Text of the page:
What is the Dark Web and How Does it Work?

A lifetime Netflix account goes for $6 on the dark web.
Trevor English

The dark web is not the dimly lit cousin of the internet, it's actually the part of the modern internet that isn't indexed by search engines. You probably think that the dark web is a hotbed of criminal activity. It definitely, definitely is. According to recent studies that classified the contents of the dark web, 57% of the sites houses illicit material.

What can you do on the Dark Web?

On the dark web, you can buy all sorts of things that you can't get at your local grocery store, like credit card numbers, drugs, guns, counterfeit money, even hacking software. Notably, you can buy things like $3000 of counterfeit bills for $600, or what about a lifetime Netflix account? That goes for cheaper than the real thing, at $6.


The dark web is the internet for illegal activity, but it also houses legitimate sites. Sites on the dark web don't have to be illegal... it just happens that most of them are.

So, then, how do you access the dark web? Well, you need a dark web browser. These browsers are known as an anonymizing browser.

The most common is something called Tor.

How to access the Dark Web

The Tor browser routes your internet usage through a series of proxy servers that are run by users across the globe. This process makes your IP address unrecognizable as well as untraceable. It's basically internet black magic, but it's also very very slow.

But once you get into the dark web, how do you find anything if after all the dark web isn't indexed by standard search engines? Well, you'd need a dark web search engine of course! One of the biggest and best dark web search engines is called Grams, but you can also use sites like "The Hidden Wiki" that provide lists of useful links for the dark web.


Once you've successfully found websites on the dark web, you might be curious about what they look like. They basically look like any other site on the web, but instead of ending in .com, they end in .onion. Because, just like Shrek said, "Onions have layers" and so does the dark web, so that makes sense.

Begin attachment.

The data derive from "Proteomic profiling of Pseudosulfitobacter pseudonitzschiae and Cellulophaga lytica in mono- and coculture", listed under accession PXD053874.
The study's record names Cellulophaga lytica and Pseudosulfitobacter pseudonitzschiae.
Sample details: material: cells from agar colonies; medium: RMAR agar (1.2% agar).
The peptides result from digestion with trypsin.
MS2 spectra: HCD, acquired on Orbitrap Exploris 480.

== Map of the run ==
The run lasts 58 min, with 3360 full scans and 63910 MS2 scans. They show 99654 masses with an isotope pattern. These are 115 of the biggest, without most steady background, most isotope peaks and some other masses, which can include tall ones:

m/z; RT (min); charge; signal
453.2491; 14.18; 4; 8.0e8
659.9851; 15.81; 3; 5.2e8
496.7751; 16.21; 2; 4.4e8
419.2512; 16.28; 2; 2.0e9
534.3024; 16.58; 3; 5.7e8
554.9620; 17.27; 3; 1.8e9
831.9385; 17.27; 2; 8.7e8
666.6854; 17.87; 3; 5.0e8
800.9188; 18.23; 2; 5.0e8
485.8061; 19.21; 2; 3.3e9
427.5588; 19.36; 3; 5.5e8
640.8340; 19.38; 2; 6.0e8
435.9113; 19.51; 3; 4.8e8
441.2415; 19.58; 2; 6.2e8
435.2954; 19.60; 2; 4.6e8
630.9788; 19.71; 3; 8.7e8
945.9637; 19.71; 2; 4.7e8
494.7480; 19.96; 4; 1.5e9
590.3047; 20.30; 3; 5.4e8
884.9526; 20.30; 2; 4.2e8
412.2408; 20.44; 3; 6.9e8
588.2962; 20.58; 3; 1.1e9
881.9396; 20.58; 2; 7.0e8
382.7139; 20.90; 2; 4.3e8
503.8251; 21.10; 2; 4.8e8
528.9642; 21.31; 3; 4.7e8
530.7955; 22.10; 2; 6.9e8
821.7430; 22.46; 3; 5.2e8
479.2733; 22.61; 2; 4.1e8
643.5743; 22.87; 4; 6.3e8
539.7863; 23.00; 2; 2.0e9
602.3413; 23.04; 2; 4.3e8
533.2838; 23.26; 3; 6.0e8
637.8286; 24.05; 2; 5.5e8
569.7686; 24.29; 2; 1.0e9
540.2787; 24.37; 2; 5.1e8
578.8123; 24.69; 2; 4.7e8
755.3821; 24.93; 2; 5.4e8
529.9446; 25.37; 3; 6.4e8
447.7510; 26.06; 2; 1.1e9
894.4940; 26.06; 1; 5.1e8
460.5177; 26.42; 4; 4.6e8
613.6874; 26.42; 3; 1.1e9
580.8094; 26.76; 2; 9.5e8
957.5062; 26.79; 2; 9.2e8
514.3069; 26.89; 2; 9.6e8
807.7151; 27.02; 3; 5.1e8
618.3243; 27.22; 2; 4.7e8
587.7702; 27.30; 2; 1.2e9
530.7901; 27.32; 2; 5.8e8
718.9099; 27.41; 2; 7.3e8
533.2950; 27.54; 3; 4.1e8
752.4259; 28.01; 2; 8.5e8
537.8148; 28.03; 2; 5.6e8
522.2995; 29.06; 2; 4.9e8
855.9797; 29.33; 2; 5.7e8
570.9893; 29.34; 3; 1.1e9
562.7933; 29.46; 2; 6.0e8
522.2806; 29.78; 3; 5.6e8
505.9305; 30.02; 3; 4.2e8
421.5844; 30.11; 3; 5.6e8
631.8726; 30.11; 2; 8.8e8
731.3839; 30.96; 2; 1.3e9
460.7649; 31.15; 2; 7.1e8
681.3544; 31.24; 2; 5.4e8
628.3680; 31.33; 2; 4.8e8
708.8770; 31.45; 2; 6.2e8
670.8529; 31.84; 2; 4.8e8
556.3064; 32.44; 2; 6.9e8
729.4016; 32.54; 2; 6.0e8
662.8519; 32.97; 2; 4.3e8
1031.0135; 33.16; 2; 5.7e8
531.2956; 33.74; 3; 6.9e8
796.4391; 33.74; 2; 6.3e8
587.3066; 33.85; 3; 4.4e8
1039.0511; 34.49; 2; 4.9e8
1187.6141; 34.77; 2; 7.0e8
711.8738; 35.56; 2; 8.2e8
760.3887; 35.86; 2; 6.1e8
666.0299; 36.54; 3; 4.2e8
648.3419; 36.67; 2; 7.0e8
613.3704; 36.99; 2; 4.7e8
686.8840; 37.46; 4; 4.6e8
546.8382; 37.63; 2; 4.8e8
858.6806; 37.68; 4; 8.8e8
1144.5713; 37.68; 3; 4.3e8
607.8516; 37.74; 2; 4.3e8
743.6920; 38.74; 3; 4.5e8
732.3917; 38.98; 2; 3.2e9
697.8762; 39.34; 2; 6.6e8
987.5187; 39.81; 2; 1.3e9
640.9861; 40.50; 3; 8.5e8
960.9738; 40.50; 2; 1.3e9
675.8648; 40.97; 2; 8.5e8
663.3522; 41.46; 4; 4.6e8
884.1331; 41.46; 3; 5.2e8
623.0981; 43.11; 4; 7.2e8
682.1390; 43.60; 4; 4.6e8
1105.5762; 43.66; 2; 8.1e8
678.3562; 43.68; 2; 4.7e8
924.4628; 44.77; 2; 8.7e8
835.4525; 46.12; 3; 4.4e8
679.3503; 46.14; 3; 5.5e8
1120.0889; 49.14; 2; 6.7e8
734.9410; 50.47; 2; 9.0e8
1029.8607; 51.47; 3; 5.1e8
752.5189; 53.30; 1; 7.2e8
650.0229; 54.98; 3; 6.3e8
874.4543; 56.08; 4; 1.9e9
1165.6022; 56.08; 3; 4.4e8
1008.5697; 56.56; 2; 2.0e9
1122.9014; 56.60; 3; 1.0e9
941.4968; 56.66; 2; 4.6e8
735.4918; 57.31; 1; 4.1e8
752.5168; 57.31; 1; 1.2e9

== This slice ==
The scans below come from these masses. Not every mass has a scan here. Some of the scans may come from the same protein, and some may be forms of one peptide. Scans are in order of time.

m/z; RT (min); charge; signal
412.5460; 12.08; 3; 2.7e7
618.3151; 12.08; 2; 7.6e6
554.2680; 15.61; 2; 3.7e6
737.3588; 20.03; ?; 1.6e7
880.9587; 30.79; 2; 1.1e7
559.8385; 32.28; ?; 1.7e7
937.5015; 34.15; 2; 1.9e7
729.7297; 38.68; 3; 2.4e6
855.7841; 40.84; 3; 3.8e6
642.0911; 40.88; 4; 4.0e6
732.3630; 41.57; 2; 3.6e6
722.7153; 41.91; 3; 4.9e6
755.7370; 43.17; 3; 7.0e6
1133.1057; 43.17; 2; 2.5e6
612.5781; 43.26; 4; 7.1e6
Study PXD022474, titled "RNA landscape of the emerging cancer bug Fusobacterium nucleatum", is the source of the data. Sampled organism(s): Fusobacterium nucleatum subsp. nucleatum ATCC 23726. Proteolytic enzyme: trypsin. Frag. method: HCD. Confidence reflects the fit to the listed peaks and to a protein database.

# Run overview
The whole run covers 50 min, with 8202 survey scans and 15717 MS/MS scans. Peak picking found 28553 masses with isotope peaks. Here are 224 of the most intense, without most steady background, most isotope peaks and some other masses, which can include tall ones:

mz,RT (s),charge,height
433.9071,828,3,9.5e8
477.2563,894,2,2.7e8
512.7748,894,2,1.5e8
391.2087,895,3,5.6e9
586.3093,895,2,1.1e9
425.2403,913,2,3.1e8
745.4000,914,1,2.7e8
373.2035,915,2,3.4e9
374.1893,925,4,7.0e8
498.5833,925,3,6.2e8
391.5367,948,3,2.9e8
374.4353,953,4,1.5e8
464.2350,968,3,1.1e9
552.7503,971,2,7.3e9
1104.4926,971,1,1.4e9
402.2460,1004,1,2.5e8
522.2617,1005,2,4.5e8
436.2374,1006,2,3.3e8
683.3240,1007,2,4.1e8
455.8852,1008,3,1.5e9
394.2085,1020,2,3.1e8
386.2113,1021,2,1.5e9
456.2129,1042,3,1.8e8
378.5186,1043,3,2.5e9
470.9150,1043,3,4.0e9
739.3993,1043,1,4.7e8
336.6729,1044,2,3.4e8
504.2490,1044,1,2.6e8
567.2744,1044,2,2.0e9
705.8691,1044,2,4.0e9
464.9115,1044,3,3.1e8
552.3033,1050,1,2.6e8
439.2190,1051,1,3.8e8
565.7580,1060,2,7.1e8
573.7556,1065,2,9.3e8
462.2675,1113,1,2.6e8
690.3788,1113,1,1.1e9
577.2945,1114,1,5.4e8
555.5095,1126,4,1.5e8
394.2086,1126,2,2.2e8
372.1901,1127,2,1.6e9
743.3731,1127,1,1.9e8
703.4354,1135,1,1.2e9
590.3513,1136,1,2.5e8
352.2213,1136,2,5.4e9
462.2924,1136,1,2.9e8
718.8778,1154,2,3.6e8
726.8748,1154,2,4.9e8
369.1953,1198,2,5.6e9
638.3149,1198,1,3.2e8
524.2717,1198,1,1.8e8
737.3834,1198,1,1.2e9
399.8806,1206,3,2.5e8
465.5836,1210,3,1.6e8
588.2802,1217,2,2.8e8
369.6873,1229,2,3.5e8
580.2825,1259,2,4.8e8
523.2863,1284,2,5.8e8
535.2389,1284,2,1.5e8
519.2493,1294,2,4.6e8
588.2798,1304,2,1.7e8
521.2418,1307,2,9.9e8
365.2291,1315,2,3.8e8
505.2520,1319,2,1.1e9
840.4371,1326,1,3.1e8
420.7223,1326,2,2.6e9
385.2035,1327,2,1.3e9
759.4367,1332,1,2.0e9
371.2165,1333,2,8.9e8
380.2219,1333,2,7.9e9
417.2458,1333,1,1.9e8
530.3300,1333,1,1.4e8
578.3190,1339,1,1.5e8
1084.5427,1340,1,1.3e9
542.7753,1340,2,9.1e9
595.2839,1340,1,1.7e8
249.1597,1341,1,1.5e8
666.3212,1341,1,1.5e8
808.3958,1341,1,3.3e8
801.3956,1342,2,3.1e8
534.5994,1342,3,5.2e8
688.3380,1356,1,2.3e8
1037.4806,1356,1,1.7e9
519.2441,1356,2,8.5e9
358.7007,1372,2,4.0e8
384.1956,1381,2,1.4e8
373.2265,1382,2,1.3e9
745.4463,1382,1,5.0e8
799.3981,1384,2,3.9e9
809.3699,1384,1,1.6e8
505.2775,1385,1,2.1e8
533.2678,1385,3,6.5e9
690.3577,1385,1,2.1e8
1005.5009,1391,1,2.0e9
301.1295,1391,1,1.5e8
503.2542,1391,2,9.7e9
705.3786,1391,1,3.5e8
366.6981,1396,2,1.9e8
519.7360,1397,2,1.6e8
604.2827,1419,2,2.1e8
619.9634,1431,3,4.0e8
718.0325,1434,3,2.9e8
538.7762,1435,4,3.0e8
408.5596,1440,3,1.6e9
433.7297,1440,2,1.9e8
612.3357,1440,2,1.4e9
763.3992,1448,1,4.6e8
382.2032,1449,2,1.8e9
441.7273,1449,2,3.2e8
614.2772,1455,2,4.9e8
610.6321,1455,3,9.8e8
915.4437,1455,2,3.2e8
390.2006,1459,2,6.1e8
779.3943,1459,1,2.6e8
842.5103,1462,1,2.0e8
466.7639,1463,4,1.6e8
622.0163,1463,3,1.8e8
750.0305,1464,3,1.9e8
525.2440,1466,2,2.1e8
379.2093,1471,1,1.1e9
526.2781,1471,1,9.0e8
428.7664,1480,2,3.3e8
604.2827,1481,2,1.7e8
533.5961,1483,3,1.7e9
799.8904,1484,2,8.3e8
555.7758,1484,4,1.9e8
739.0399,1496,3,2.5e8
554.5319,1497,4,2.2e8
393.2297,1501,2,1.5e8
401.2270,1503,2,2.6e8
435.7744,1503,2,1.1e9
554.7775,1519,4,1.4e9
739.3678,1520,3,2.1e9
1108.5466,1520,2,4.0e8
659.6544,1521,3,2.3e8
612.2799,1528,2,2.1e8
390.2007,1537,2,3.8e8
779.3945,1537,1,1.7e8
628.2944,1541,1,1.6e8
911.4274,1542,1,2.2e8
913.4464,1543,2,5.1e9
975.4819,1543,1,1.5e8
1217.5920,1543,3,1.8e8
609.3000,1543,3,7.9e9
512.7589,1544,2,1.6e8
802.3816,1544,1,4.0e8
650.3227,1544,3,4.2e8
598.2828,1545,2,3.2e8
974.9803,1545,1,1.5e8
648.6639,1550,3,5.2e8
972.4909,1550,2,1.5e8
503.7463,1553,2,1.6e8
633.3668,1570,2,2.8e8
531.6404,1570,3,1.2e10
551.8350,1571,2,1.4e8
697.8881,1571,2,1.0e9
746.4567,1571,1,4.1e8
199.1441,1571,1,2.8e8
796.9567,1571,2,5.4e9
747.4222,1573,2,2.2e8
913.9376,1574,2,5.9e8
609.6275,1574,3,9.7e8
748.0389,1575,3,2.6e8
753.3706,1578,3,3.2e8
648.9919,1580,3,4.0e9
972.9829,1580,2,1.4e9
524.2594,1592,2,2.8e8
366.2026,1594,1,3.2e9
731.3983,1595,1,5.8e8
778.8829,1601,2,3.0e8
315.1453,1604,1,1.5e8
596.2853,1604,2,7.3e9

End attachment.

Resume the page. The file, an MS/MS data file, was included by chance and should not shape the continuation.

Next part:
No, in reality, this suffix is a top-level domain that designates a hidden service reachable by the Tor network. Maybe the person who created the suffix did really like onions, though.

After you've logged onto the dark web, found a site, and figured out what you wanted to do, how do you buy something then? Chances are you don't have a credit card you want to input, so you'll probably need some cryptocurrency.

This form of currency that you've probably heard of allows for secure transfer of money on dark web sites with basically no tracing back to the original sender. You can buy pretty much anything on the dark web with Bitcoin.

As for aspects of the dark web that you might be surprised about? Commerce sites hosted here still have things like ratings and reviews, forums. However, most of that doesn't really matter because everything is anonymous and even the most seemingly trustworthy sellers could just run off with your money.

All of this equates to some pretty illicit things happening on the dark web each day, but the dark web itself isn't actually illegal. In fact, the government has had a large hand in funding the creation of the dark web. If you'd like to learn a little more about why and how that works, take a look at the video below.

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